The Riddle of the Zoot - Essay

The Riddle of the Zoot - Essay

The Riddle of the Zoot Suits
Malcolm Little and Black Cultural Politics During World War II

Table of Contents

1. Introduction
2. Summary
1. Preface
2. “I am at the center of a swirl of events”
3. The Zoot Suit of Life
4. “But there is rhythm here”
5. “War and Death”
6. “I think life a commodity bargained for”
7. “In a blue haze of inspiration, I reach the totality of being”
3. Comment


In his essay “The Riddle of the Zoot – Malcolm Little and Black Cultural Politics during World War II”, Robin D.G. Kelley analyses how Malcolm X’s youth as a hustler in New York influenced his later political commitment. The riddle mentioned in the title is a reference to black writer Ralph Ellison, who, in 1943, wrote:

“Much in Negro life remains a mystery: Perhaps the zoot suit conceals profound political meaning: perhaps the symmetrical frenzy of the Lindy Hop conceals clues to great potential power – if only Negro leaders would solve this riddle.”

What Robin D.G. Kelley focuses on, is the way Malcolm Little, who eventually became Malcolm X, deals with this chapter of his life in his autobiography, published in 1963. Unlike the author himself, Kelley analyses the meaning of the Zoot Suit and other Black cultural phenomena, not as Malcolm X viewed it retrospectively from the 1960s, but in contrast to the political, economic and social environment of the 1940s, thus revealing a far more accurate picture of that time, hypothesizing that the Zoot Suit was much more than a “fashionable ghetto adornment”. Kelley eventually concludes by juxtaposing Malcolm X and the Zoot Suit culture with modern Hip Hop culture as it is found in Black ghettos, stating that “…we might discover a lot more Malcolm X’s […] hiding beneath hoods and baggy pants, Dolphin earrings and heavy lipstick, Raider’s caps and biker shorts, than we might have ever imagined.”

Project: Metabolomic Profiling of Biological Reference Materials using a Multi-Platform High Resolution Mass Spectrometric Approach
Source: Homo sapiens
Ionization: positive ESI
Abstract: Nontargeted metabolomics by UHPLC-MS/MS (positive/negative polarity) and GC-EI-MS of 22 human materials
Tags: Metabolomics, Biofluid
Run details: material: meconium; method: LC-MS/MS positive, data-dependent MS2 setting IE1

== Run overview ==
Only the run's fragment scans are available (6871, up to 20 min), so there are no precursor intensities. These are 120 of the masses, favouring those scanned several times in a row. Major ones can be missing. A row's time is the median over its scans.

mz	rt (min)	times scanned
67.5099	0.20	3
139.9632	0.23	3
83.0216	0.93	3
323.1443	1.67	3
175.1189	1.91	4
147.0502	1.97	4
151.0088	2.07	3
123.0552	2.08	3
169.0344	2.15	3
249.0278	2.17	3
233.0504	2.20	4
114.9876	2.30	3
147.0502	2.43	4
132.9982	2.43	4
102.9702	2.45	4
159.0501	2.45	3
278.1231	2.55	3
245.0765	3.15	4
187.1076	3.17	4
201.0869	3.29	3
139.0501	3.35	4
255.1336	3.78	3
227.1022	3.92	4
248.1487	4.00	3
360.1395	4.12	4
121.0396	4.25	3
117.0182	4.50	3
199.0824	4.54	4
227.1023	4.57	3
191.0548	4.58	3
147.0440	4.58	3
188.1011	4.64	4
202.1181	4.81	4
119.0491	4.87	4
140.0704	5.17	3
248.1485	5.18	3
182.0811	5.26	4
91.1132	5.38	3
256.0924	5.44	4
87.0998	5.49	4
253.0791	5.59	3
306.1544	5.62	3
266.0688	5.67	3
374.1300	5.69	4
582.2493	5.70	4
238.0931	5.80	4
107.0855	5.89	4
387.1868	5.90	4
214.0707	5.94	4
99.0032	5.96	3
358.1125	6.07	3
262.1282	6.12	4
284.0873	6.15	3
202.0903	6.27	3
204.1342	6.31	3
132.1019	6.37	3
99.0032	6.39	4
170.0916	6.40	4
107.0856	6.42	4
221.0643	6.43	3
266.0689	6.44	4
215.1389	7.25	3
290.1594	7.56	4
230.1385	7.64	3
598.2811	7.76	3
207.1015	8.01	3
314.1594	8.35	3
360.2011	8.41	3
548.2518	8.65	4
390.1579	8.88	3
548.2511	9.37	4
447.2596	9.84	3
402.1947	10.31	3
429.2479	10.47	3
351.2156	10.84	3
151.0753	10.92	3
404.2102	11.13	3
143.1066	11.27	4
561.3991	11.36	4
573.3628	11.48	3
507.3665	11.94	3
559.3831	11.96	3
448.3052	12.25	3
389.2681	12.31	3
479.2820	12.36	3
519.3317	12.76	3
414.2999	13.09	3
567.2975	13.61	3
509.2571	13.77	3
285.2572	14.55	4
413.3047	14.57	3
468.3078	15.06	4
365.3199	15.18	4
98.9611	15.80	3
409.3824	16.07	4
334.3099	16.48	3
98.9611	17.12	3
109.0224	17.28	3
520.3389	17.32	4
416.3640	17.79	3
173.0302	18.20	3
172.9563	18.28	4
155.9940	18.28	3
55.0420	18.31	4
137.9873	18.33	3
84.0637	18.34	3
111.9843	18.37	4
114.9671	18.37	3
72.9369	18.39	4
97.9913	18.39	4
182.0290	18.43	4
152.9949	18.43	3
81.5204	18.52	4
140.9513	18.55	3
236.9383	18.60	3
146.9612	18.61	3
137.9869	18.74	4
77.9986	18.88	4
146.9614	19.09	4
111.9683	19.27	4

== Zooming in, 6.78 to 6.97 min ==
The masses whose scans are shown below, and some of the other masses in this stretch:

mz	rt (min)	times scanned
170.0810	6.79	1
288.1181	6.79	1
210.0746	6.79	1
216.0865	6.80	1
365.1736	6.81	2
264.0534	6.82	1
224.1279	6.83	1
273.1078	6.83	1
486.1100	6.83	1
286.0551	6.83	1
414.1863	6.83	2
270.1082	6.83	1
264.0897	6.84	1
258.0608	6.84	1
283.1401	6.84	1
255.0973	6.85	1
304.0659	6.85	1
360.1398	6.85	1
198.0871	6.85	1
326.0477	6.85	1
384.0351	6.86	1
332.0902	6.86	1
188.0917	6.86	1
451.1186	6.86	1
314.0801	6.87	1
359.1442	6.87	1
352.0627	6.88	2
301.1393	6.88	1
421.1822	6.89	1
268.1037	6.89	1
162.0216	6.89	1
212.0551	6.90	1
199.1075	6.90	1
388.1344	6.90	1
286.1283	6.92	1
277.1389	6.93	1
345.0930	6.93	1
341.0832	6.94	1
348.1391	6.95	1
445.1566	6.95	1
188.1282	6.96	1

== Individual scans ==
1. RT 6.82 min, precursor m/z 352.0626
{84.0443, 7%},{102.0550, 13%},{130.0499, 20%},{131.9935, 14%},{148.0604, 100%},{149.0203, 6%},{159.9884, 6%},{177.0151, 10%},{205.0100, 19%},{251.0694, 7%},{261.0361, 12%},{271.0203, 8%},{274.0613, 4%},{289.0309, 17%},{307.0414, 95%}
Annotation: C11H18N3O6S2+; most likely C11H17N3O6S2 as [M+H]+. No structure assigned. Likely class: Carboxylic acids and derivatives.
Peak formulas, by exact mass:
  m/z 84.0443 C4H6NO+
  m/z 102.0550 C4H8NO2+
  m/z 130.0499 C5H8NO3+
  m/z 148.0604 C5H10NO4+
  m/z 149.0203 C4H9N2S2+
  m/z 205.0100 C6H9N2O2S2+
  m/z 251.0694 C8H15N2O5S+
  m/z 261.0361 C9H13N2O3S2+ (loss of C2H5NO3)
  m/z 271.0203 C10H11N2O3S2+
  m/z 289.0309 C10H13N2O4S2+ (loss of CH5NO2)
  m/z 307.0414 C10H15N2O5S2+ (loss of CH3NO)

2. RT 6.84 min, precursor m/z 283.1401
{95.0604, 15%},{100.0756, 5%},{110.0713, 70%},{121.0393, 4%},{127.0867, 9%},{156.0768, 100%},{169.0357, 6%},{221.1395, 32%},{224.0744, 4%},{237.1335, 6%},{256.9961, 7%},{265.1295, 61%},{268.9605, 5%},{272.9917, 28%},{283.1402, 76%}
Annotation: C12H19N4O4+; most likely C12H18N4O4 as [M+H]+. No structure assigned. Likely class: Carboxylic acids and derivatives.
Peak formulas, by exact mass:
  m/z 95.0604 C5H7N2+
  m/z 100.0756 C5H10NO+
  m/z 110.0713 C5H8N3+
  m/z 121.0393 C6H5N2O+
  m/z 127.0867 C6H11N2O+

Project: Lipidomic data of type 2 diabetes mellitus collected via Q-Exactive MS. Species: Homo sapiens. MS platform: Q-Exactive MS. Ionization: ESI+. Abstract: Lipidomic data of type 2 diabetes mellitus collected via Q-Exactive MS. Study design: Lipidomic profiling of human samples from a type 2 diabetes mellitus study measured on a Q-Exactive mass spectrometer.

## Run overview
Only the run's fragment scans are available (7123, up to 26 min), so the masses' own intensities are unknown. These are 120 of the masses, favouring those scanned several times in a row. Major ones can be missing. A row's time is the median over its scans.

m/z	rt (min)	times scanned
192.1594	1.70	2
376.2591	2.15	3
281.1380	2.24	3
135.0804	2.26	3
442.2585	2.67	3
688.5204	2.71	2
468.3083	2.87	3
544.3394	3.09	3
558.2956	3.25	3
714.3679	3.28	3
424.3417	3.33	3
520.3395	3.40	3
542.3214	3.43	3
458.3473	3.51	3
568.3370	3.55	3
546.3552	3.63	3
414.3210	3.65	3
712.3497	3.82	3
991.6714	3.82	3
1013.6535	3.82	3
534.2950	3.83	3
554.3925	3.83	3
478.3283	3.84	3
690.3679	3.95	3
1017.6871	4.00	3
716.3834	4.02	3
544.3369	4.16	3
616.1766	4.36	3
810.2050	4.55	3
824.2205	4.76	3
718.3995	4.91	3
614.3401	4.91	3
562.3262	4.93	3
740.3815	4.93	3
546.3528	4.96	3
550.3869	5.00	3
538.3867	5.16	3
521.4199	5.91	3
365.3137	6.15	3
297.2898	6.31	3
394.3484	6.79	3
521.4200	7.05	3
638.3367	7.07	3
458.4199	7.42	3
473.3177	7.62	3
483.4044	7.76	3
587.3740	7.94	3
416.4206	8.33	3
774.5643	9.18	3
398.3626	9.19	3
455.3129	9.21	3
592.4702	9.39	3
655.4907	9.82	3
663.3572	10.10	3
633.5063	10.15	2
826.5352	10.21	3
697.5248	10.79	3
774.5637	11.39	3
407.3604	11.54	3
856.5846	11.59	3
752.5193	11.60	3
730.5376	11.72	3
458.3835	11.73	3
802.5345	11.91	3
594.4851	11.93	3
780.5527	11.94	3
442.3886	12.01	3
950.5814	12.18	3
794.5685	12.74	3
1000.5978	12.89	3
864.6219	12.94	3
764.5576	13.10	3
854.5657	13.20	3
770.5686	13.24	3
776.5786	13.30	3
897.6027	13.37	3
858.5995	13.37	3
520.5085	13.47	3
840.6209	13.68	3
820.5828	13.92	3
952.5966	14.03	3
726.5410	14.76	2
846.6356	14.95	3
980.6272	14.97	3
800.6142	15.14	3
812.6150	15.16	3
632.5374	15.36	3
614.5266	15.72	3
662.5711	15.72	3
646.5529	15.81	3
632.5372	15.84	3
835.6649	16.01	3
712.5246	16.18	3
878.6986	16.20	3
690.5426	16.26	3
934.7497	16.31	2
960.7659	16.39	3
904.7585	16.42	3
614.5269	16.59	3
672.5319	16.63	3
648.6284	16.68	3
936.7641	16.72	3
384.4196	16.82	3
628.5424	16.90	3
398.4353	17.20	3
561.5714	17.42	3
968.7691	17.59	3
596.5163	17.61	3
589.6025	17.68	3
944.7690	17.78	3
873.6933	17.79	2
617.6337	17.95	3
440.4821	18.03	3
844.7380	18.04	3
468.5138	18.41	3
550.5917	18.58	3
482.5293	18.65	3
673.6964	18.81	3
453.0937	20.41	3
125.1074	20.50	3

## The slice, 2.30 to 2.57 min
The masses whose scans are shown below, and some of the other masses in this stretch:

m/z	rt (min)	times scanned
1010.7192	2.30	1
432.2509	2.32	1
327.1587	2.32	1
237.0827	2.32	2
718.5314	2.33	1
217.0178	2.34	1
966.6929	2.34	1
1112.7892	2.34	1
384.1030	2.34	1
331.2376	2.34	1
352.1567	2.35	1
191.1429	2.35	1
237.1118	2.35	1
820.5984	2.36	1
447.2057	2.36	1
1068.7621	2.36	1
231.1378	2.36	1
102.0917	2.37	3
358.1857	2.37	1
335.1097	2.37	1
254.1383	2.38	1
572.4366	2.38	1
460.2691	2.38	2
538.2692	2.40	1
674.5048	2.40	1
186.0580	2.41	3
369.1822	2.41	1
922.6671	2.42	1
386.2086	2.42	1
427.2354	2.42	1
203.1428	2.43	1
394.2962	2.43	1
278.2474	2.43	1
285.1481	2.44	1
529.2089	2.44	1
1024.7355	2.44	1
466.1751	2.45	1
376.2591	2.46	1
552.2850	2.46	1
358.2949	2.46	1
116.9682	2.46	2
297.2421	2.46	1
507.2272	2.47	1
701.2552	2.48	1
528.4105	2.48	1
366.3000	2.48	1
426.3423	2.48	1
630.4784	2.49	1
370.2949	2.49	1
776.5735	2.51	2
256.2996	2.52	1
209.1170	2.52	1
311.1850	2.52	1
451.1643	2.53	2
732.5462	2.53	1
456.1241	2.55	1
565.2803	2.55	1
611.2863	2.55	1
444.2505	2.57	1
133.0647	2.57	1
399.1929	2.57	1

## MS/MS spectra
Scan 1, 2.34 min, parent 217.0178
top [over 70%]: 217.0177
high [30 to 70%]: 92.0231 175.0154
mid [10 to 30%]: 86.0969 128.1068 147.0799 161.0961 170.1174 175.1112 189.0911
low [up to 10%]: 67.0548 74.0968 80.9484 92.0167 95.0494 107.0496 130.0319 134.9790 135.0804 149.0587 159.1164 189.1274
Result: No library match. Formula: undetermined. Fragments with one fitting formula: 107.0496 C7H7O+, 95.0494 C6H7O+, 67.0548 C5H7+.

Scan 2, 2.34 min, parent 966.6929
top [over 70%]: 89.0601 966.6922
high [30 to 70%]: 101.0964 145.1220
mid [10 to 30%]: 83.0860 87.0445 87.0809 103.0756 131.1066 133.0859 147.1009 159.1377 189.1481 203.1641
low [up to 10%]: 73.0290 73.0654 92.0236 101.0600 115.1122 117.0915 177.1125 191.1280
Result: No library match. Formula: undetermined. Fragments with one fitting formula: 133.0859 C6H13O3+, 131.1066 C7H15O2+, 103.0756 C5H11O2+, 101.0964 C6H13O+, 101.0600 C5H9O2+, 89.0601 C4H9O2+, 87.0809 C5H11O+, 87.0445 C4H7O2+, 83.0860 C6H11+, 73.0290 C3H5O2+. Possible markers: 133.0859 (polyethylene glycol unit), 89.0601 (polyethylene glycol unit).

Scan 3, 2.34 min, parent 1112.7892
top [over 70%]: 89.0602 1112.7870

Kelley starts with a quote taken from Malcolm X’s...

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